3 years ago I gave birth to my beautiful daughter and was hit by crippling postnatal psychosis.
Only now am I starting to be comfortable talking about her first year; quite possibly the worst year of my life. That shouldn’t be the case. We shouldn’t have to hide in shame.
This is my story, one that is frighteningly common.
I’d wanted to have a baby for years. My husband and I were so happy when we found out I was pregnant. Throughout the labor, I was so excited to meet my daughter, I couldn’t wait. But when they placed her on my chest, all I could think was – “I don’t want this. Take it away.
I didn’t know what it was, and I was so frightened and ashamed. I’d never experienced mental health issues before and suddenly here I was, breaking a fundamental law of biology: I didn’t love my child – I hated her.
I felt like I’d betrayed evolution. The most basic of our instincts is to care for our young but I couldn’t manage even that.
We were released after 5 days (scumbag uterus tried to kill me and my baby). I remember leaving and the midwife saying “She’s so beautiful” and all I could think was “Please don’t make me take her.” When we got home I realized just how little we knew about looking after a baby.
She wouldn’t sleep. She would just scream and scream and it made everything so much worse. And when she did sleep…
I had no idea that what I had was a mental health problem. I knew only 2 things:
1) I was an embarrassment to the human species; and
2) for the first time in my life, I didn’t want to be here anymore.
I also lived on the 13th floor of a tower block, which presented a very quick and easy exit.
After those thoughts, I decided that I had to get out of the flat. My first solo outing with my daughter was a disaster.
I had two large, circular wet patches around each nipple where I’d soaked through breast pads, a bra, a t-shirt and my jumper.
Word of warning, ladies: there’s some serious pressure behind the flow.
My husband started suspecting something was wrong as I was spending ages in the loo (crying) and coming out with red, swollen eyes. There was no way I was going to admit how awful of a human I was, but he knew something was up and started helping out in small ways, and that made all the difference. But then…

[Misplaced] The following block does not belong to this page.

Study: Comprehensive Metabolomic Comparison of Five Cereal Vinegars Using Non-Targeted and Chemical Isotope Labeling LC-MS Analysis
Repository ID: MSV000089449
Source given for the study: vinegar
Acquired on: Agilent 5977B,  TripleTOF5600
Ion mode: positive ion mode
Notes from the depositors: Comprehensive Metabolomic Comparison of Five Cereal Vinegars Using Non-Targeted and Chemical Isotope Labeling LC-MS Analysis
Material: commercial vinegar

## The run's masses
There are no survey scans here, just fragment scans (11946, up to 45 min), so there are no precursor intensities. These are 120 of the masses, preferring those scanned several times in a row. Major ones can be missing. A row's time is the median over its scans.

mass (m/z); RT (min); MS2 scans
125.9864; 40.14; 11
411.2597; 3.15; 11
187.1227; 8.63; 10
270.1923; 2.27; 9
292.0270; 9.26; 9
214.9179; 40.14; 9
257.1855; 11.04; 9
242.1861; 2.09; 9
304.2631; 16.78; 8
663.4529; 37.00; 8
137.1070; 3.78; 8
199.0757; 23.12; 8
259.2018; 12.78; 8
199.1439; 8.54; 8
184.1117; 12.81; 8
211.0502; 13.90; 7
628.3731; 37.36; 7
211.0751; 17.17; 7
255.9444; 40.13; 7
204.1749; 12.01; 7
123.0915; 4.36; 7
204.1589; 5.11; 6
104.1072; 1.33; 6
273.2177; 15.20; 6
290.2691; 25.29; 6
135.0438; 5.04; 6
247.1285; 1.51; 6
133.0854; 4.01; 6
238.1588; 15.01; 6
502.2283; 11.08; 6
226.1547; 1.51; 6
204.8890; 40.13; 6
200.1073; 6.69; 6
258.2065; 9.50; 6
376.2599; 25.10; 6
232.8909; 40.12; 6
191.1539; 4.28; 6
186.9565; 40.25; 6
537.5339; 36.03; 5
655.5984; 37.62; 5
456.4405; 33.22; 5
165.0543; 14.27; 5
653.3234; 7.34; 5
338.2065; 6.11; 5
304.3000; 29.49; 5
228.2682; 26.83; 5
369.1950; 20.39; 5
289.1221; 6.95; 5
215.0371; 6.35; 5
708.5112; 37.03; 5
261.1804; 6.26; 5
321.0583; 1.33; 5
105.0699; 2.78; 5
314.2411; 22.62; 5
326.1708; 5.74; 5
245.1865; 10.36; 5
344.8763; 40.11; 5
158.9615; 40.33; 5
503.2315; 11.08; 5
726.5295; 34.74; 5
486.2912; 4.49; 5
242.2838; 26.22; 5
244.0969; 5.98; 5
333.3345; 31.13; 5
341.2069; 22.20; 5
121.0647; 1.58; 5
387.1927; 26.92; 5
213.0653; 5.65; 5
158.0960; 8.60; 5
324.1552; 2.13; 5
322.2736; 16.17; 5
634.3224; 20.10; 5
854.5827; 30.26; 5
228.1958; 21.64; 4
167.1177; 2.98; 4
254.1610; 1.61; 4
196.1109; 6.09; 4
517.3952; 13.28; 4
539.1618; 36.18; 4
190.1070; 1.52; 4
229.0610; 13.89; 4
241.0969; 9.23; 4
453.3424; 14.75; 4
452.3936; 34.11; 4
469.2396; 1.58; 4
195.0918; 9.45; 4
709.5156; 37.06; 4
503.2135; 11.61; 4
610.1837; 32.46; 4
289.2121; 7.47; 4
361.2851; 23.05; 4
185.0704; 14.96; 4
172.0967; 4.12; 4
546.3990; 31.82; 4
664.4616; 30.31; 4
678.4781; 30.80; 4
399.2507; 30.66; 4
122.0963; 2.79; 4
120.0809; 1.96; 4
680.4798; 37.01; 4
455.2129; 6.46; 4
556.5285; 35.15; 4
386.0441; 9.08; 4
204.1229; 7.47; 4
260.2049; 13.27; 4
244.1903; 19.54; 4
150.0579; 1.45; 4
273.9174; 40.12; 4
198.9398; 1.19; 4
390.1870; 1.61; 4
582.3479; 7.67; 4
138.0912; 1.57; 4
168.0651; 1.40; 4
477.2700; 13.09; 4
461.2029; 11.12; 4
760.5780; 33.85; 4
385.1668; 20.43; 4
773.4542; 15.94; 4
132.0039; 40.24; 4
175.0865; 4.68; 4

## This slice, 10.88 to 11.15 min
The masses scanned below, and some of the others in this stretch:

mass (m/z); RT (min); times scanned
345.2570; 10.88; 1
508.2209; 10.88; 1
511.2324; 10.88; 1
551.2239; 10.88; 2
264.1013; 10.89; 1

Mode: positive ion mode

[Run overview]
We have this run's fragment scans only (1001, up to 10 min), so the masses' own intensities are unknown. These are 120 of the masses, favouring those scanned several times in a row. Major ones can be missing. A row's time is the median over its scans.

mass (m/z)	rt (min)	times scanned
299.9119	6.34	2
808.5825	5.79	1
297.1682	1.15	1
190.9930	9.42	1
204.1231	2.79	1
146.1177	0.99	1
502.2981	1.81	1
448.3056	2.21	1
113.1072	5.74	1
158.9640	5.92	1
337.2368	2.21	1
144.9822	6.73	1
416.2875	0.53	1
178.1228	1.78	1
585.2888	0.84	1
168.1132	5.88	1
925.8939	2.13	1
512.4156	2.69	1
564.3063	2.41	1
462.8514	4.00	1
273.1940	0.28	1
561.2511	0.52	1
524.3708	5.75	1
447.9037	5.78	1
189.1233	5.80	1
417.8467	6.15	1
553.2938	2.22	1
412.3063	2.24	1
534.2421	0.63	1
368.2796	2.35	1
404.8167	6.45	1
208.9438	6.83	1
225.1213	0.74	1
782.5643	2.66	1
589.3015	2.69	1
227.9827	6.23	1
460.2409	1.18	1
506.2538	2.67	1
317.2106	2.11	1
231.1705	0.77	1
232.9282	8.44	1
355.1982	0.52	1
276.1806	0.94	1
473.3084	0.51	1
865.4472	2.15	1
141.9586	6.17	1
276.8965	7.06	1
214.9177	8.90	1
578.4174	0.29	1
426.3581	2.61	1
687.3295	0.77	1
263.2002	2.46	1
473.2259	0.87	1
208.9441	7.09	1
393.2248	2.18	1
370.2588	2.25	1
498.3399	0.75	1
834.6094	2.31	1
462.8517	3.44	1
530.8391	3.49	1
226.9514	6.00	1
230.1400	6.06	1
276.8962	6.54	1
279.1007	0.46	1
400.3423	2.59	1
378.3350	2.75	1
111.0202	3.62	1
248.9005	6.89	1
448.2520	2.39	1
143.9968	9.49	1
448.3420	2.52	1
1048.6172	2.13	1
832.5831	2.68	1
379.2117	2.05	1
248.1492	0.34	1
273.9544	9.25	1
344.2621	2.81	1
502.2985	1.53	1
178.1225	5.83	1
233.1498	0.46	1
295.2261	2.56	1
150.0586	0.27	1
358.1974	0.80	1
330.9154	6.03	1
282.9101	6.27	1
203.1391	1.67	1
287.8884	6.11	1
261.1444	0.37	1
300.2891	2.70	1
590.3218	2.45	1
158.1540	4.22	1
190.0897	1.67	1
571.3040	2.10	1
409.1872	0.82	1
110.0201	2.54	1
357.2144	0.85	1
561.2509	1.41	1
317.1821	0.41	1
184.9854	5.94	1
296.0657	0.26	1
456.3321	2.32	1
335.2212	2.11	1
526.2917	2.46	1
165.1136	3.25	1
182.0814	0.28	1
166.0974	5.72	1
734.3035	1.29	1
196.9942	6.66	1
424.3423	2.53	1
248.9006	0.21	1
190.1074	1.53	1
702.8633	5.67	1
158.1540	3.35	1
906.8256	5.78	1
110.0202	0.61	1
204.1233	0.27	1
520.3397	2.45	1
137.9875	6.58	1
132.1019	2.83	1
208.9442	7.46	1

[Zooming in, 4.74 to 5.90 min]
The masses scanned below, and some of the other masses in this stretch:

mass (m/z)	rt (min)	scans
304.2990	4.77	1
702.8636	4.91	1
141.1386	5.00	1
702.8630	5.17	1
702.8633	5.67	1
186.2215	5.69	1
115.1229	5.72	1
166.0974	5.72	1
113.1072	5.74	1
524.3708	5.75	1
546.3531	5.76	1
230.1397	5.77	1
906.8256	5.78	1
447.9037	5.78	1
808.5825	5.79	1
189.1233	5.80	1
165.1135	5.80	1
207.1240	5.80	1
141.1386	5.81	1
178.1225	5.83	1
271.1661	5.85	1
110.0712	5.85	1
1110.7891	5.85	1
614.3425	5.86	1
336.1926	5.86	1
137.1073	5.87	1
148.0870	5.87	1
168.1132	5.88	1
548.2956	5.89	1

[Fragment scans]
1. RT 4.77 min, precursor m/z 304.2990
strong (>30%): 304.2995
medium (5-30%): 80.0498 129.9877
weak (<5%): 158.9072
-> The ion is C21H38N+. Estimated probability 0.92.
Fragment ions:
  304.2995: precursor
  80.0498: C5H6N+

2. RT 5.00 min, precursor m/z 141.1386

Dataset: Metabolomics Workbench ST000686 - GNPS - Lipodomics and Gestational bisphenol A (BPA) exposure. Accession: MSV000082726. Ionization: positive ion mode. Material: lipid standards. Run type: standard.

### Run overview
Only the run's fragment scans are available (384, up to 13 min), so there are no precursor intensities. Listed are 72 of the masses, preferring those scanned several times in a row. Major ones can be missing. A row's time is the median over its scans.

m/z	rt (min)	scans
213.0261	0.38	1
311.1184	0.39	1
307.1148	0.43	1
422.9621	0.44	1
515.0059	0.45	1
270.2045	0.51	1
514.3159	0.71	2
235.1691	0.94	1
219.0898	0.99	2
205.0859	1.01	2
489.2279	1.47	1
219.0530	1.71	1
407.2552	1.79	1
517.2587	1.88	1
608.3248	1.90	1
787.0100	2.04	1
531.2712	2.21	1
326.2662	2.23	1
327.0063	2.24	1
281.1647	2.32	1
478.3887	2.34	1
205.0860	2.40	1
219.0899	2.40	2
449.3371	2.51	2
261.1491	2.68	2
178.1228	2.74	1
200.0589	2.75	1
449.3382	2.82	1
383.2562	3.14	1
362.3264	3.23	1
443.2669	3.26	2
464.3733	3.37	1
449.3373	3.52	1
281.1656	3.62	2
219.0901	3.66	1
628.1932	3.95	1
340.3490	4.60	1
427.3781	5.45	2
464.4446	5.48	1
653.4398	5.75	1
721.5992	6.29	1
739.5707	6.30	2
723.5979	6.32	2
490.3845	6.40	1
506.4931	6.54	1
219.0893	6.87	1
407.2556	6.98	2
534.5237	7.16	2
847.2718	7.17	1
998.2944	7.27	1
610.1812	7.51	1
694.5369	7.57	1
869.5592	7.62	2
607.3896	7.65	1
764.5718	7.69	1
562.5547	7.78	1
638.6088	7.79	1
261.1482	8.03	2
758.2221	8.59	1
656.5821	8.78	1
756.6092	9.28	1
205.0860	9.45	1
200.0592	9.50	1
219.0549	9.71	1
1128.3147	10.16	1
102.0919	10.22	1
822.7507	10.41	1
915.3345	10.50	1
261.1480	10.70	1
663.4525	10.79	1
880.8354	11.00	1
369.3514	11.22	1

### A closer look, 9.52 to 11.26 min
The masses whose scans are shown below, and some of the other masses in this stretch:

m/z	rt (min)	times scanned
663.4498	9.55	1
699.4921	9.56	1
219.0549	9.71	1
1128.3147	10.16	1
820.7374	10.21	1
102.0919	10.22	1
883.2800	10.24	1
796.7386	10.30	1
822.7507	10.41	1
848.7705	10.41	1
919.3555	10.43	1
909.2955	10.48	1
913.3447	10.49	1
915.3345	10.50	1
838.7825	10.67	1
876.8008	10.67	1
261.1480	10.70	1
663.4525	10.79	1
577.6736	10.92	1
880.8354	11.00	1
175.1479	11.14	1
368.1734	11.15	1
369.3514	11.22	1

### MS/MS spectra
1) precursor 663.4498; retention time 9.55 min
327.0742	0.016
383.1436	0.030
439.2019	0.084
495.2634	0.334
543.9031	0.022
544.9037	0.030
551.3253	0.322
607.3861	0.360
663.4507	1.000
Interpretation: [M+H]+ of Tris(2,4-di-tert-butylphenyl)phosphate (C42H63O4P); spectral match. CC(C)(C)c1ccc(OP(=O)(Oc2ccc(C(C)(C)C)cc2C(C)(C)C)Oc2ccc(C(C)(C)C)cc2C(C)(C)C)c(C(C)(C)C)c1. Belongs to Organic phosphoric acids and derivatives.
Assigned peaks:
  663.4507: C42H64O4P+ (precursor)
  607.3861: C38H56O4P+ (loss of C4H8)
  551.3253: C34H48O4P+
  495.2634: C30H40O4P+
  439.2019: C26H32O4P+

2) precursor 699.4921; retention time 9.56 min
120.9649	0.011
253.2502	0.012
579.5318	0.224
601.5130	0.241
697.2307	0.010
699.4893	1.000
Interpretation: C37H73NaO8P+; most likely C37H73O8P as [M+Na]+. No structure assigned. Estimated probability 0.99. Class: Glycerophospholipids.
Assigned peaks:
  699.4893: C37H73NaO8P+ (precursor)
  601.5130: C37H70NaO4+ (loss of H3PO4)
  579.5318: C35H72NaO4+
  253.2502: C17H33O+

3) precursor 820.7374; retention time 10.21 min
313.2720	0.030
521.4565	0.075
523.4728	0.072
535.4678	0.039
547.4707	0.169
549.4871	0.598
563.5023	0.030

I started hallucinating. Her eyes went black and her head turned into this odd alien shape.
Scared the sh*t out of me. It turned out to be a blessing in disguise though, as it snapped me back to reality: I was ill.
I called the doctors and they said they could see me in 10 minutes. I love the NHS.
They gave me a psychiatrist, a psychologist, a mental health nurse, a health visitor who came round at least once a week, and 2 nurses who would randomly come round to make sure that I hadn’t committed suicide. More importantly, they showed me all the many ways I’d been taking good care of my baby without realizing.
I should never have doubted my husband. Ladies, men (it can affect men, too), talk to your partners, don’t be ashamed. Don’t do this alone.
I would’ve gotten better a lot faster if I’d just confided in people. Why didn’t I? Because I was too ashamed.
One year after my daughter’s birth I was discharged!
Seriously guys, go get help. Talk to your loved ones. I never even told my mother. She only found out recently and was really hurt that I didn’t confide in her back then. We need to start talking about this. We don’t talk about it because it’s taboo, and it’s taboo because we don’t talk about it. There are some really good helplines dedicated to people who are suffering from postnatal depression and psychosis. They can answer all of your questions and worries, and help you get through the mess your mind has created.
Please don’t let this put you off having kids. Children are wonderful and they make up for whatever hell your mind might put you through. Here’s solid proof – had a second child two and a half years after my first daughter was born. No mental health issues this time!
Much love, Juno and Oliver’s Mum.